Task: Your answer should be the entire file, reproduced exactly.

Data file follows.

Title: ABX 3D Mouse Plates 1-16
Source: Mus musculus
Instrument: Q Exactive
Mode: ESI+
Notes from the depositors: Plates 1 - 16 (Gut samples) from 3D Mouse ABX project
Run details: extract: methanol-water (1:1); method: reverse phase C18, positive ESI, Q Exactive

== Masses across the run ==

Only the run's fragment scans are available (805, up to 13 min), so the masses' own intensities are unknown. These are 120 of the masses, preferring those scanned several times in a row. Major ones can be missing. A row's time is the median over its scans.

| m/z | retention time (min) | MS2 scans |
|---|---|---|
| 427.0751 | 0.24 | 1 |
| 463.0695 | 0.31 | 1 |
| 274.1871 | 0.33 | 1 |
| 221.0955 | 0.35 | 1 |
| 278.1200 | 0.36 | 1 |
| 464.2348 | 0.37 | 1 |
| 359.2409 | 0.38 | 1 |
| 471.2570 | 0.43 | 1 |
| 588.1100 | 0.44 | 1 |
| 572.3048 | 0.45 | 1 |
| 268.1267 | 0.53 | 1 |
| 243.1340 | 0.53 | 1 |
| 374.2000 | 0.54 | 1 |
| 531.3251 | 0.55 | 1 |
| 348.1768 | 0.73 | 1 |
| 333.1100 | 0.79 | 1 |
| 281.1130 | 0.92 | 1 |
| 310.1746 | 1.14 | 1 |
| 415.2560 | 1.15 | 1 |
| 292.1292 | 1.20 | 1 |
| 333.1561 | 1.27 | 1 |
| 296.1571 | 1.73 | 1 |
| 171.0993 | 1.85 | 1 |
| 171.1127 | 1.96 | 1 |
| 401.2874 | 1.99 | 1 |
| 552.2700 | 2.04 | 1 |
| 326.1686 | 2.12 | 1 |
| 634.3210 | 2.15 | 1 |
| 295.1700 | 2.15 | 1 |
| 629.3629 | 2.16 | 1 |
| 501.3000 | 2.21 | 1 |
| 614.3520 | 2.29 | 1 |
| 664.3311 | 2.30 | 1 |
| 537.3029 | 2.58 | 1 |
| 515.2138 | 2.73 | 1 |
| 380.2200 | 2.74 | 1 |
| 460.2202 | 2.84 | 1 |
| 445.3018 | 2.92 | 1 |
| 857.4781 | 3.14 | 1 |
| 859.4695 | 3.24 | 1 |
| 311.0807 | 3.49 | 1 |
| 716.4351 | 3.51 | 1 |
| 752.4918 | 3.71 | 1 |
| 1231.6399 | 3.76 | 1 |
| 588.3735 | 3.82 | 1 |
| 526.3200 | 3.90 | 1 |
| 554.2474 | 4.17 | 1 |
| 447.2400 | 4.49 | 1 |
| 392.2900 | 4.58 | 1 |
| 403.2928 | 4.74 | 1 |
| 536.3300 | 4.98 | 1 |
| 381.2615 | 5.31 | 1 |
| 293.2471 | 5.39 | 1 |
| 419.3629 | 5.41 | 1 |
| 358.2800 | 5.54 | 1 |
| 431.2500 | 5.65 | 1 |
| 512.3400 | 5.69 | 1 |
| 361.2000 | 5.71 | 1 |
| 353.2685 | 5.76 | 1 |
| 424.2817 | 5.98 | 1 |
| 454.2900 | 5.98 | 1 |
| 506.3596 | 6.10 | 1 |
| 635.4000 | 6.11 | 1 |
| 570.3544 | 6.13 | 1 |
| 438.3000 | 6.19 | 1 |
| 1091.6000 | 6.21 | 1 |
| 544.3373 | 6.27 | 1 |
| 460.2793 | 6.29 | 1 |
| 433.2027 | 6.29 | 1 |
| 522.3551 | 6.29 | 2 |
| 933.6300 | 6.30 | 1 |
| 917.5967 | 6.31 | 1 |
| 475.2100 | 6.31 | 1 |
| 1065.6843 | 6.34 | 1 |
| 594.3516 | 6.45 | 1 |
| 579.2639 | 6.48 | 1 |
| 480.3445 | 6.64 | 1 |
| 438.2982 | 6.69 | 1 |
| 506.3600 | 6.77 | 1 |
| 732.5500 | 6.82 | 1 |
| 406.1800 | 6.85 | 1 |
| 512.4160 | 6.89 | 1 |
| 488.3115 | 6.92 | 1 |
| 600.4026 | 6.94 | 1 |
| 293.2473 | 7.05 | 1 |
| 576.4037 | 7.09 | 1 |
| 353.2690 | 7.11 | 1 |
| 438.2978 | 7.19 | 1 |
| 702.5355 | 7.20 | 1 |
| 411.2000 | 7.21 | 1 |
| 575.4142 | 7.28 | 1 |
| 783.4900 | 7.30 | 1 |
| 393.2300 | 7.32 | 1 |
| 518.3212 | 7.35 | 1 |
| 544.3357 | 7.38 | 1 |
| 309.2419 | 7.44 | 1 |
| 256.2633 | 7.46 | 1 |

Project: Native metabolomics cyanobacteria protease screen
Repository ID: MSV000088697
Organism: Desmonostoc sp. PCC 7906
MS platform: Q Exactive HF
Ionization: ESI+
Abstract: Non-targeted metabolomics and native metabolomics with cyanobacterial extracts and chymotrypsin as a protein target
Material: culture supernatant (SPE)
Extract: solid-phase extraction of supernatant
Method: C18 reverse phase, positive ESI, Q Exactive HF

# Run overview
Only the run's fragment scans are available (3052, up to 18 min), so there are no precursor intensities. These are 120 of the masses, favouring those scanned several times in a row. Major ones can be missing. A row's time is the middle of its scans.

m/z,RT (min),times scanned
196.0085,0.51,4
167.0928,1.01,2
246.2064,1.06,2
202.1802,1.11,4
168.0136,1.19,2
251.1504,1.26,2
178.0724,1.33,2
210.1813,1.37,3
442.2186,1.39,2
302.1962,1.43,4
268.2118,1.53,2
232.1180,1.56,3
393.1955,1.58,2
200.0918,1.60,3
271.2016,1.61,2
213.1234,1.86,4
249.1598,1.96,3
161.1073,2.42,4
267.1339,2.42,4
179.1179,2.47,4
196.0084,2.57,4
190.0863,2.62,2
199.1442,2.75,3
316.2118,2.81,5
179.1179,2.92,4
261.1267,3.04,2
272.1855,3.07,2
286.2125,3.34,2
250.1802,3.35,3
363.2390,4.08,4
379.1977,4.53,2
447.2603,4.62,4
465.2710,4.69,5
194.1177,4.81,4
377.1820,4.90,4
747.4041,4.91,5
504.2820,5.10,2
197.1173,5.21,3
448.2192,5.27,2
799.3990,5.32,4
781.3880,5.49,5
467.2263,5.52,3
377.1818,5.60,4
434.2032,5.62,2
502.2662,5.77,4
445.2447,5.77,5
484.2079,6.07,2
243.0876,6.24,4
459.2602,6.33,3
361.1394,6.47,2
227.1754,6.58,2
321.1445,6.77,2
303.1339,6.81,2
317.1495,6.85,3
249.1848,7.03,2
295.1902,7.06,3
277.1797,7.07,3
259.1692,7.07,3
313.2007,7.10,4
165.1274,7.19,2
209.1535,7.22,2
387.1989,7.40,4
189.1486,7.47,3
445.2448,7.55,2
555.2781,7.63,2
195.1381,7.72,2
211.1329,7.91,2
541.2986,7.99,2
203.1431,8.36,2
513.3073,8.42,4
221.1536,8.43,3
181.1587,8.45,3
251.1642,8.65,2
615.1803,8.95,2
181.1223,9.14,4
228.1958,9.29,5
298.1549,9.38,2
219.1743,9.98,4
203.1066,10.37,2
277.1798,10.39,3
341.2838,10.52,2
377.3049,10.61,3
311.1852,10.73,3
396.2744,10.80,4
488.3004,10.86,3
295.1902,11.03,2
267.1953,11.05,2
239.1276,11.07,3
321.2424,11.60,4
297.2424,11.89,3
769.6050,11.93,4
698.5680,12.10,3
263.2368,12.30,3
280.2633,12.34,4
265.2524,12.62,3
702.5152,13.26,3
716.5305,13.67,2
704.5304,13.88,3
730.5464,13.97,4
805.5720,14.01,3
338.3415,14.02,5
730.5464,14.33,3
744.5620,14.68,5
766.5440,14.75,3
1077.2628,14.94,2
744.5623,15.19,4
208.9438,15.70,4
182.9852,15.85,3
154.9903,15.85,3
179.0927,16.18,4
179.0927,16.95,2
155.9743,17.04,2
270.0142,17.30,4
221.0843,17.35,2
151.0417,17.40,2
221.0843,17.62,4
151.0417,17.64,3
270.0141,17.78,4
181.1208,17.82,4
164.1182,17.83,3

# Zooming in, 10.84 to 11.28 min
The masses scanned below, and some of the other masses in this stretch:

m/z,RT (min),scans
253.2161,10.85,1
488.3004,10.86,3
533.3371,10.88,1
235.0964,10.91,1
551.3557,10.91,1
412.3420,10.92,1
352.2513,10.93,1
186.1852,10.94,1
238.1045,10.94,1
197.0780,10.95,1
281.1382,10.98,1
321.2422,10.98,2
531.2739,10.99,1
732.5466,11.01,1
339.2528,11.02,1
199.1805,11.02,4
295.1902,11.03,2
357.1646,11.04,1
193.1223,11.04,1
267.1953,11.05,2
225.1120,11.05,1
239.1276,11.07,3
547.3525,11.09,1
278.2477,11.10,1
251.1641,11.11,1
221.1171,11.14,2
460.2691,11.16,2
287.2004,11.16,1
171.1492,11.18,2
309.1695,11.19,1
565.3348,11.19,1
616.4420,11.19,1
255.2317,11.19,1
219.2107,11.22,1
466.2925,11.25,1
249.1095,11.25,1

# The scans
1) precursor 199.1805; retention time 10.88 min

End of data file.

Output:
Title: ABX 3D Mouse Plates 1-16
Source: Mus musculus
Instrument: Q Exactive
Mode: ESI+
Notes from the depositors: Plates 1 - 16 (Gut samples) from 3D Mouse ABX project
Run details: extract: methanol-water (1:1); method: reverse phase C18, positive ESI, Q Exactive

== Masses across the run ==

Only the run's fragment scans are available (805, up to 13 min), so the masses' own intensities are unknown. These are 120 of the masses, preferring those scanned several times in a row. Major ones can be missing. A row's time is the median over its scans.

| m/z | retention time (min) | MS2 scans |
|---|---|---|
| 427.0751 | 0.24 | 1 |
| 463.0695 | 0.31 | 1 |
| 274.1871 | 0.33 | 1 |
| 221.0955 | 0.35 | 1 |
| 278.1200 | 0.36 | 1 |
| 464.2348 | 0.37 | 1 |
| 359.2409 | 0.38 | 1 |
| 471.2570 | 0.43 | 1 |
| 588.1100 | 0.44 | 1 |
| 572.3048 | 0.45 | 1 |
| 268.1267 | 0.53 | 1 |
| 243.1340 | 0.53 | 1 |
| 374.2000 | 0.54 | 1 |
| 531.3251 | 0.55 | 1 |
| 348.1768 | 0.73 | 1 |
| 333.1100 | 0.79 | 1 |
| 281.1130 | 0.92 | 1 |
| 310.1746 | 1.14 | 1 |
| 415.2560 | 1.15 | 1 |
| 292.1292 | 1.20 | 1 |
| 333.1561 | 1.27 | 1 |
| 296.1571 | 1.73 | 1 |
| 171.0993 | 1.85 | 1 |
| 171.1127 | 1.96 | 1 |
| 401.2874 | 1.99 | 1 |
| 552.2700 | 2.04 | 1 |
| 326.1686 | 2.12 | 1 |
| 634.3210 | 2.15 | 1 |
| 295.1700 | 2.15 | 1 |
| 629.3629 | 2.16 | 1 |
| 501.3000 | 2.21 | 1 |
| 614.3520 | 2.29 | 1 |
| 664.3311 | 2.30 | 1 |
| 537.3029 | 2.58 | 1 |
| 515.2138 | 2.73 | 1 |
| 380.2200 | 2.74 | 1 |
| 460.2202 | 2.84 | 1 |
| 445.3018 | 2.92 | 1 |
| 857.4781 | 3.14 | 1 |
| 859.4695 | 3.24 | 1 |
| 311.0807 | 3.49 | 1 |
| 716.4351 | 3.51 | 1 |
| 752.4918 | 3.71 | 1 |
| 1231.6399 | 3.76 | 1 |
| 588.3735 | 3.82 | 1 |
| 526.3200 | 3.90 | 1 |
| 554.2474 | 4.17 | 1 |
| 447.2400 | 4.49 | 1 |
| 392.2900 | 4.58 | 1 |
| 403.2928 | 4.74 | 1 |
| 536.3300 | 4.98 | 1 |
| 381.2615 | 5.31 | 1 |
| 293.2471 | 5.39 | 1 |
| 419.3629 | 5.41 | 1 |
| 358.2800 | 5.54 | 1 |
| 431.2500 | 5.65 | 1 |
| 512.3400 | 5.69 | 1 |
| 361.2000 | 5.71 | 1 |
| 353.2685 | 5.76 | 1 |
| 424.2817 | 5.98 | 1 |
| 454.2900 | 5.98 | 1 |
| 506.3596 | 6.10 | 1 |
| 635.4000 | 6.11 | 1 |
| 570.3544 | 6.13 | 1 |
| 438.3000 | 6.19 | 1 |
| 1091.6000 | 6.21 | 1 |
| 544.3373 | 6.27 | 1 |
| 460.2793 | 6.29 | 1 |
| 433.2027 | 6.29 | 1 |
| 522.3551 | 6.29 | 2 |
| 933.6300 | 6.30 | 1 |
| 917.5967 | 6.31 | 1 |
| 475.2100 | 6.31 | 1 |
| 1065.6843 | 6.34 | 1 |
| 594.3516 | 6.45 | 1 |
| 579.2639 | 6.48 | 1 |
| 480.3445 | 6.64 | 1 |
| 438.2982 | 6.69 | 1 |
| 506.3600 | 6.77 | 1 |
| 732.5500 | 6.82 | 1 |
| 406.1800 | 6.85 | 1 |
| 512.4160 | 6.89 | 1 |
| 488.3115 | 6.92 | 1 |
| 600.4026 | 6.94 | 1 |
| 293.2473 | 7.05 | 1 |
| 576.4037 | 7.09 | 1 |
| 353.2690 | 7.11 | 1 |
| 438.2978 | 7.19 | 1 |
| 702.5355 | 7.20 | 1 |
| 411.2000 | 7.21 | 1 |
| 575.4142 | 7.28 | 1 |
| 783.4900 | 7.30 | 1 |
| 393.2300 | 7.32 | 1 |
| 518.3212 | 7.35 | 1 |
| 544.3357 | 7.38 | 1 |
| 309.2419 | 7.44 | 1 |
| 256.2633 | 7.46 | 1 |

Project: Native metabolomics cyanobacteria protease screen
Repository ID: MSV000088697
Organism: Desmonostoc sp. PCC 7906
MS platform: Q Exactive HF
Ionization: ESI+
Abstract: Non-targeted metabolomics and native metabolomics with cyanobacterial extracts and chymotrypsin as a protein target
Material: culture supernatant (SPE)
Extract: solid-phase extraction of supernatant
Method: C18 reverse phase, positive ESI, Q Exactive HF

# Run overview
Only the run's fragment scans are available (3052, up to 18 min), so there are no precursor intensities. These are 120 of the masses, favouring those scanned several times in a row. Major ones can be missing. A row's time is the middle of its scans.

m/z,RT (min),times scanned
196.0085,0.51,4
167.0928,1.01,2
246.2064,1.06,2
202.1802,1.11,4
168.0136,1.19,2
251.1504,1.26,2
178.0724,1.33,2
210.1813,1.37,3
442.2186,1.39,2
302.1962,1.43,4
268.2118,1.53,2
232.1180,1.56,3
393.1955,1.58,2
200.0918,1.60,3
271.2016,1.61,2
213.1234,1.86,4
249.1598,1.96,3
161.1073,2.42,4
267.1339,2.42,4
179.1179,2.47,4
196.0084,2.57,4
190.0863,2.62,2
199.1442,2.75,3
316.2118,2.81,5
179.1179,2.92,4
261.1267,3.04,2
272.1855,3.07,2
286.2125,3.34,2
250.1802,3.35,3
363.2390,4.08,4
379.1977,4.53,2
447.2603,4.62,4
465.2710,4.69,5
194.1177,4.81,4
377.1820,4.90,4
747.4041,4.91,5
504.2820,5.10,2
197.1173,5.21,3
448.2192,5.27,2
799.3990,5.32,4
781.3880,5.49,5
467.2263,5.52,3
377.1818,5.60,4
434.2032,5.62,2
502.2662,5.77,4
445.2447,5.77,5
484.2079,6.07,2
243.0876,6.24,4
459.2602,6.33,3
361.1394,6.47,2
227.1754,6.58,2
321.1445,6.77,2
303.1339,6.81,2
317.1495,6.85,3
249.1848,7.03,2
295.1902,7.06,3
277.1797,7.07,3
259.1692,7.07,3
313.2007,7.10,4
165.1274,7.19,2
209.1535,7.22,2
387.1989,7.40,4
189.1486,7.47,3
445.2448,7.55,2
555.2781,7.63,2
195.1381,7.72,2
211.1329,7.91,2
541.2986,7.99,2
203.1431,8.36,2
513.3073,8.42,4
221.1536,8.43,3
181.1587,8.45,3
251.1642,8.65,2
615.1803,8.95,2
181.1223,9.14,4
228.1958,9.29,5
298.1549,9.38,2
219.1743,9.98,4
203.1066,10.37,2
277.1798,10.39,3
341.2838,10.52,2
377.3049,10.61,3
311.1852,10.73,3
396.2744,10.80,4
488.3004,10.86,3
295.1902,11.03,2
267.1953,11.05,2
239.1276,11.07,3
321.2424,11.60,4
297.2424,11.89,3
769.6050,11.93,4
698.5680,12.10,3
263.2368,12.30,3
280.2633,12.34,4
265.2524,12.62,3
702.5152,13.26,3
716.5305,13.67,2
704.5304,13.88,3
730.5464,13.97,4
805.5720,14.01,3
338.3415,14.02,5
730.5464,14.33,3
744.5620,14.68,5
766.5440,14.75,3
1077.2628,14.94,2
744.5623,15.19,4
208.9438,15.70,4
182.9852,15.85,3
154.9903,15.85,3
179.0927,16.18,4
179.0927,16.95,2
155.9743,17.04,2
270.0142,17.30,4
221.0843,17.35,2
151.0417,17.40,2
221.0843,17.62,4
151.0417,17.64,3
270.0141,17.78,4
181.1208,17.82,4
164.1182,17.83,3

# Zooming in, 10.84 to 11.28 min
The masses scanned below, and some of the other masses in this stretch:

m/z,RT (min),scans
253.2161,10.85,1
488.3004,10.86,3
533.3371,10.88,1
235.0964,10.91,1
551.3557,10.91,1
412.3420,10.92,1
352.2513,10.93,1
186.1852,10.94,1
238.1045,10.94,1
197.0780,10.95,1
281.1382,10.98,1
321.2422,10.98,2
531.2739,10.99,1
732.5466,11.01,1
339.2528,11.02,1
199.1805,11.02,4
295.1902,11.03,2
357.1646,11.04,1
193.1223,11.04,1
267.1953,11.05,2
225.1120,11.05,1
239.1276,11.07,3
547.3525,11.09,1
278.2477,11.10,1
251.1641,11.11,1
221.1171,11.14,2
460.2691,11.16,2
287.2004,11.16,1
171.1492,11.18,2
309.1695,11.19,1
565.3348,11.19,1
616.4420,11.19,1
255.2317,11.19,1
219.2107,11.22,1
466.2925,11.25,1
249.1095,11.25,1

# The scans
1) precursor 199.1805; retention time 10.88 min